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JPMorgan to shut investment accounts for foreign retail clients

JPMorgan Chase retail clients who don’t live in the U.S. will no longer be able to keep investment accounts as the bank shuts a business that it’s operated for decades.

“After careful review, we’ve decided to no longer service Chase retail investment accounts to non-U.S. residents," said Elizabeth Seymour, a JPMorgan spokeswoman. "This decision allows us to focus on our domestic business which remains core to our long-term growth.”

Customers of the retail bank who live in about 50 countries outside of the U.S. will still be able to keep deposit accounts, but their investment accounts with International Financial Services will be closed, according to people briefed on the matter, who asked not to be identified because the information isn’t public.

Close up of signage stands on display outside the JPMorgan & Chase Tower in downtown Chicago, Illinois, U.S., on Saturday, Oct. 7, 2017.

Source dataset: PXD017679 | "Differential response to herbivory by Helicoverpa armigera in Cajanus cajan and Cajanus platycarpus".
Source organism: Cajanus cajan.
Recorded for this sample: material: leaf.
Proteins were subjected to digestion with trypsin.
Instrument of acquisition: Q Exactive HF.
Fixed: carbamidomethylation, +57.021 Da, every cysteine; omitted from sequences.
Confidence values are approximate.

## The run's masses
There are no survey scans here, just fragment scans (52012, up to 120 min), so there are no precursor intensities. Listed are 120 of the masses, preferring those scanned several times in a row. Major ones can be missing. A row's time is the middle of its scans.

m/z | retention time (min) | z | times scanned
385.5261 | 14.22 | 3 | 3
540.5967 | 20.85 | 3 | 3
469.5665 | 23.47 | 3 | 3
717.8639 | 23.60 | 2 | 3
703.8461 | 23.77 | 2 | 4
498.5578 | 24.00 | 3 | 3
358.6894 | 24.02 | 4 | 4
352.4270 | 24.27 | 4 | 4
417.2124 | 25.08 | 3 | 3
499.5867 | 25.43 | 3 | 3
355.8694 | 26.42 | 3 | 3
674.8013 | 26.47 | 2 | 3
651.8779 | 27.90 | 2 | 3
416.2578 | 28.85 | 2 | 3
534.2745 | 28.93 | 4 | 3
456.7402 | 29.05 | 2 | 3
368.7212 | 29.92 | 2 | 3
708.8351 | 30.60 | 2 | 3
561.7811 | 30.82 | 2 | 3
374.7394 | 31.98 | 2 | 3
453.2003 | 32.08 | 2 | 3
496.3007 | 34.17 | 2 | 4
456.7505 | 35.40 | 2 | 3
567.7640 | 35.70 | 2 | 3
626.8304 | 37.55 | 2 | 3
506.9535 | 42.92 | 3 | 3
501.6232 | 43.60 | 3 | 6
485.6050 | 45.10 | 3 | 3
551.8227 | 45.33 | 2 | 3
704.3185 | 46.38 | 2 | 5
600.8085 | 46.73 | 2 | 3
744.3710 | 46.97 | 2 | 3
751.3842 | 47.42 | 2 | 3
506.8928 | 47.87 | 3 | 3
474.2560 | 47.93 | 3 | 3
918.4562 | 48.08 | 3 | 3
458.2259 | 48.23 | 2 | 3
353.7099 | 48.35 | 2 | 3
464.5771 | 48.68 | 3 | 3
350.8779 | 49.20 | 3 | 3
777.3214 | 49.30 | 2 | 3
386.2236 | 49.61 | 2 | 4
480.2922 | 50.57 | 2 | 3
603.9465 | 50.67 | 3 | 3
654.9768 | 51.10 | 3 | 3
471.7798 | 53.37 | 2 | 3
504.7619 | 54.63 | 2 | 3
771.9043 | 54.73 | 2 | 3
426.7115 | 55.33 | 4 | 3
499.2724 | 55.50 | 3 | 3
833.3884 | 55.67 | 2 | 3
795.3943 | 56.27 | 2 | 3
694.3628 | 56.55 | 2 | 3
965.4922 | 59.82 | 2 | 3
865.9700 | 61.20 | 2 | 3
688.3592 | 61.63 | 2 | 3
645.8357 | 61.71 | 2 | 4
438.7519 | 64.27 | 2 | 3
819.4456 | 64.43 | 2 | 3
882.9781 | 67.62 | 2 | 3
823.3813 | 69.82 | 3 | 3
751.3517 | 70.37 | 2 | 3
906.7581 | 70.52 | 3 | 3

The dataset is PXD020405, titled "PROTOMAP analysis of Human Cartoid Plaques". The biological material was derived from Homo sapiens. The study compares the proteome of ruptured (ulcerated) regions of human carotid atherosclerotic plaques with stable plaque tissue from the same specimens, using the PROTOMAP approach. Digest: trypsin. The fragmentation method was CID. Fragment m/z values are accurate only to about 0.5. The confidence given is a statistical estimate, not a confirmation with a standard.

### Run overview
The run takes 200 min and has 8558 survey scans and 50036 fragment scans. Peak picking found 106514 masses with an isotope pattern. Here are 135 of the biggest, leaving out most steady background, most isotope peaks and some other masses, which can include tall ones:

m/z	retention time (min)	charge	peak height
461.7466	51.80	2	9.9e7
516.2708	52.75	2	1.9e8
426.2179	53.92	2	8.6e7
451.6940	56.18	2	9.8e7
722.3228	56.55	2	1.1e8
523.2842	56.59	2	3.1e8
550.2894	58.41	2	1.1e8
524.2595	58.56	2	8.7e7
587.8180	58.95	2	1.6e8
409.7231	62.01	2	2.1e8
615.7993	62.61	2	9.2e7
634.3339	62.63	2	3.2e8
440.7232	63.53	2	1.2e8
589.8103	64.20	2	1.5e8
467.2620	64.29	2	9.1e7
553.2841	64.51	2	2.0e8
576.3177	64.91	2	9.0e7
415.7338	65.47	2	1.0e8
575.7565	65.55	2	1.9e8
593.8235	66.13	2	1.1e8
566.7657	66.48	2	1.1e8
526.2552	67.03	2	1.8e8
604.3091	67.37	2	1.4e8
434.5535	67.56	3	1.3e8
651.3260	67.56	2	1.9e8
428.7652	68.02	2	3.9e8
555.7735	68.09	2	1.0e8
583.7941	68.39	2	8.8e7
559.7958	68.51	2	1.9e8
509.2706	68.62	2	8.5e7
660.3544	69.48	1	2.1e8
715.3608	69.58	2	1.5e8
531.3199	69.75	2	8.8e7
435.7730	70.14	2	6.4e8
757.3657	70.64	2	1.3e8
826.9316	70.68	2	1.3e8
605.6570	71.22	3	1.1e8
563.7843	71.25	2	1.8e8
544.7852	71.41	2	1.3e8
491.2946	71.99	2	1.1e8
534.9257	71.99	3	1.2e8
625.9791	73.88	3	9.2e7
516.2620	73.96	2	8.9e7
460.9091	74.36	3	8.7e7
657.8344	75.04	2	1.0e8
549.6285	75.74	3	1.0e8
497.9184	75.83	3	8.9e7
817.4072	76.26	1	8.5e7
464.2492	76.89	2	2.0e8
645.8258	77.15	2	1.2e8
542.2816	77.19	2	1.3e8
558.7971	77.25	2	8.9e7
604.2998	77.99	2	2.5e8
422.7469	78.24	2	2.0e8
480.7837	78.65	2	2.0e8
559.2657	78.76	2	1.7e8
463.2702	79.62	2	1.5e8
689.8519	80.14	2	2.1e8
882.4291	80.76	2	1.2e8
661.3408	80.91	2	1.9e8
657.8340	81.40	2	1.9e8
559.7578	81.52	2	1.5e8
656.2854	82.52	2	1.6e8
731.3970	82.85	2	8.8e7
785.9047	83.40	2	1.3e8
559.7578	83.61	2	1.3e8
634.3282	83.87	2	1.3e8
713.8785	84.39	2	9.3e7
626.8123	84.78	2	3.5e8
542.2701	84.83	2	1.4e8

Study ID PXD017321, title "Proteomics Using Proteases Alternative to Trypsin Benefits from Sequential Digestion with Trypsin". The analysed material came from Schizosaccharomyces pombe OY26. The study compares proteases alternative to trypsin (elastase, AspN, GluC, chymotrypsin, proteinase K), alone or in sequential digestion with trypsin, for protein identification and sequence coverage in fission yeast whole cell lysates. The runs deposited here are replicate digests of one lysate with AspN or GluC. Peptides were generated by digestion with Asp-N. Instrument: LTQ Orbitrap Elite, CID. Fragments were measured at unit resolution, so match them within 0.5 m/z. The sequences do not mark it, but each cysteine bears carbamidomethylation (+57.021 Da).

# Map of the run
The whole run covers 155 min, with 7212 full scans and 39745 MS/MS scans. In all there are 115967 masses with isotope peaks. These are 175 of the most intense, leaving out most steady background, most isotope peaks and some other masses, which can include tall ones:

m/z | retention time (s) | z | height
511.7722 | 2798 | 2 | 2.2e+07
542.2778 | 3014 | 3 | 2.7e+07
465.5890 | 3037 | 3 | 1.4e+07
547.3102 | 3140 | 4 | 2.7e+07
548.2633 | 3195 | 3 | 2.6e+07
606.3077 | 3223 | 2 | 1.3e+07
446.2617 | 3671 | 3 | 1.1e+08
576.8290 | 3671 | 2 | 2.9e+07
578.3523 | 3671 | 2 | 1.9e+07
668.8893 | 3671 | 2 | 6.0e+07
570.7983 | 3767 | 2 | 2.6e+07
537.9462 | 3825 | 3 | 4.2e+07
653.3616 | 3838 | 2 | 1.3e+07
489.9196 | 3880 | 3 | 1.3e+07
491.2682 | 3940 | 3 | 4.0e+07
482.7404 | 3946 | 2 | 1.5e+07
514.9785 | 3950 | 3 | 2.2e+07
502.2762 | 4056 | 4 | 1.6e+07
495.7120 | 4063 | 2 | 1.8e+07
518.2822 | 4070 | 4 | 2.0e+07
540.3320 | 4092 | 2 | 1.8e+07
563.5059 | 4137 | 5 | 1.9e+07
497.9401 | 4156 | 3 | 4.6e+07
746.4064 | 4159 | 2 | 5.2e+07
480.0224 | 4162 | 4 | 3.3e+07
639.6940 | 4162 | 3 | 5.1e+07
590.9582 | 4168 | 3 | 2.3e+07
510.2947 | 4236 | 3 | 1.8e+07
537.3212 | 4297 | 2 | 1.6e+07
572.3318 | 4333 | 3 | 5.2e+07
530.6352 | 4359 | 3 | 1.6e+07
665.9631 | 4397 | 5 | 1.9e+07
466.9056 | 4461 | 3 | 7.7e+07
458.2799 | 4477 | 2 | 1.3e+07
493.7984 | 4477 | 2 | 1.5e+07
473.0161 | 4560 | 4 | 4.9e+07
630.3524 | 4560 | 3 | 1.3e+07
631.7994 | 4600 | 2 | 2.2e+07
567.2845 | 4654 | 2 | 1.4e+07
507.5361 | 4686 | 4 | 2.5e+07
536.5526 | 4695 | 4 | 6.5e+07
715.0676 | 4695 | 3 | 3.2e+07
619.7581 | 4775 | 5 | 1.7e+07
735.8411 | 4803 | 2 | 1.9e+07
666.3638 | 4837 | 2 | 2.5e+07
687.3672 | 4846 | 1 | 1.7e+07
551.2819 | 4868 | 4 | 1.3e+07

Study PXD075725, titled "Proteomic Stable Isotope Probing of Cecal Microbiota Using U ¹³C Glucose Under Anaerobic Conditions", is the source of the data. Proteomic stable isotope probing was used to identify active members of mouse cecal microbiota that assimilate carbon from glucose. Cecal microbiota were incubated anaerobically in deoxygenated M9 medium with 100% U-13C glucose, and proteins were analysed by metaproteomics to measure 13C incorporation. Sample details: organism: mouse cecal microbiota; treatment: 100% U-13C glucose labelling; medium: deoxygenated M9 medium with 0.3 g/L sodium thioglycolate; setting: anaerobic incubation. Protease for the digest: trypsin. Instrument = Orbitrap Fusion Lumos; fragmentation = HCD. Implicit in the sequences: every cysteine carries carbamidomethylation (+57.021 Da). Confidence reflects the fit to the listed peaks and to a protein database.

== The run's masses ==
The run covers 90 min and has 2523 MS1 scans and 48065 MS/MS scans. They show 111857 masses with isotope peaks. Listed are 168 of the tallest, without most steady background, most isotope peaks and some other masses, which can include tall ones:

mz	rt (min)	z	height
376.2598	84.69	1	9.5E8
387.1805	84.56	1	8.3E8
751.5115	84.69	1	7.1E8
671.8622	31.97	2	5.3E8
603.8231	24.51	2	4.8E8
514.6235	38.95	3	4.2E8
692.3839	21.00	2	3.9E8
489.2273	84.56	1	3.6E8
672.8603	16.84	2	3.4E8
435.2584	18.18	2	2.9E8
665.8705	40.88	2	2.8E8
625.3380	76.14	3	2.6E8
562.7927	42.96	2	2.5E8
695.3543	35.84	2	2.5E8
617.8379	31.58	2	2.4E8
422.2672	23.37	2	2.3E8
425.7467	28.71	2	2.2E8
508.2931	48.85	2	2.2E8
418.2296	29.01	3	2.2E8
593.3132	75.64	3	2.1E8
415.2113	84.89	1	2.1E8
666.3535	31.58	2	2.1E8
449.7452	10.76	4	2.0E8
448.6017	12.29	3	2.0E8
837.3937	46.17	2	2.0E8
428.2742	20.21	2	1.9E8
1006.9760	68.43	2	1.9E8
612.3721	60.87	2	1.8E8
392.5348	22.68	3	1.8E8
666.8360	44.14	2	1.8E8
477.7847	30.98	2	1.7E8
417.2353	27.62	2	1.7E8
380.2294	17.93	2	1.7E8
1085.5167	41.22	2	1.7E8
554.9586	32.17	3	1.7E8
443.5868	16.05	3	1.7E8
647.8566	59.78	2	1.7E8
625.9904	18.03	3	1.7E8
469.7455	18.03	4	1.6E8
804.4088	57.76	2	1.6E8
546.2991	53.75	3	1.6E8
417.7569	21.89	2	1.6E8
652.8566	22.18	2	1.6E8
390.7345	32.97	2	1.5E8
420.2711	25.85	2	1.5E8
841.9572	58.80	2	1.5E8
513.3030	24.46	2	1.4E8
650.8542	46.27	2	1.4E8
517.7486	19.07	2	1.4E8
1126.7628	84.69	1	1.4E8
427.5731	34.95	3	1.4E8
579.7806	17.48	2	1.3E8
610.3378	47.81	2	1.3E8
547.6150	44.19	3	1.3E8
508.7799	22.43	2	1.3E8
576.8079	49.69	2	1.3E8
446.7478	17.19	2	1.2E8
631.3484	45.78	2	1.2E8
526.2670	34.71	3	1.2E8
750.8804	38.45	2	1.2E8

Signage stands on display outside the JPMorgan & Chase Tower in downtown Chicago, Illinois, U.S., on Saturday, Oct. 7, 2017. JPMorgan Chase & Co. is scheduled to release earning figures on October 12. Photographer: Christopher Dilts/Bloomberg

JPMorgan’s private-bank clients won’t be affected, the people said.

JPMorgan started communicating the exit to some clients last week, two of the people said. The bank told retail investors in Mexico it plans to stop servicing investment accounts and may liquidate account assets if they’re not moved by Nov. 1, according to a copy of a notice from Chase Wealth Management seen by Bloomberg.

The affected accounts represent less than 1% of Chase retail investment accounts and assets, one of the people said. JPMorgan had $283.7 billion in client investment assets at the end of June in the division that caters to retail clients and small businesses, according to a filing.

IFS employees, who are part of Chase’s consumer and community bank, are being offered new roles, one of the people said.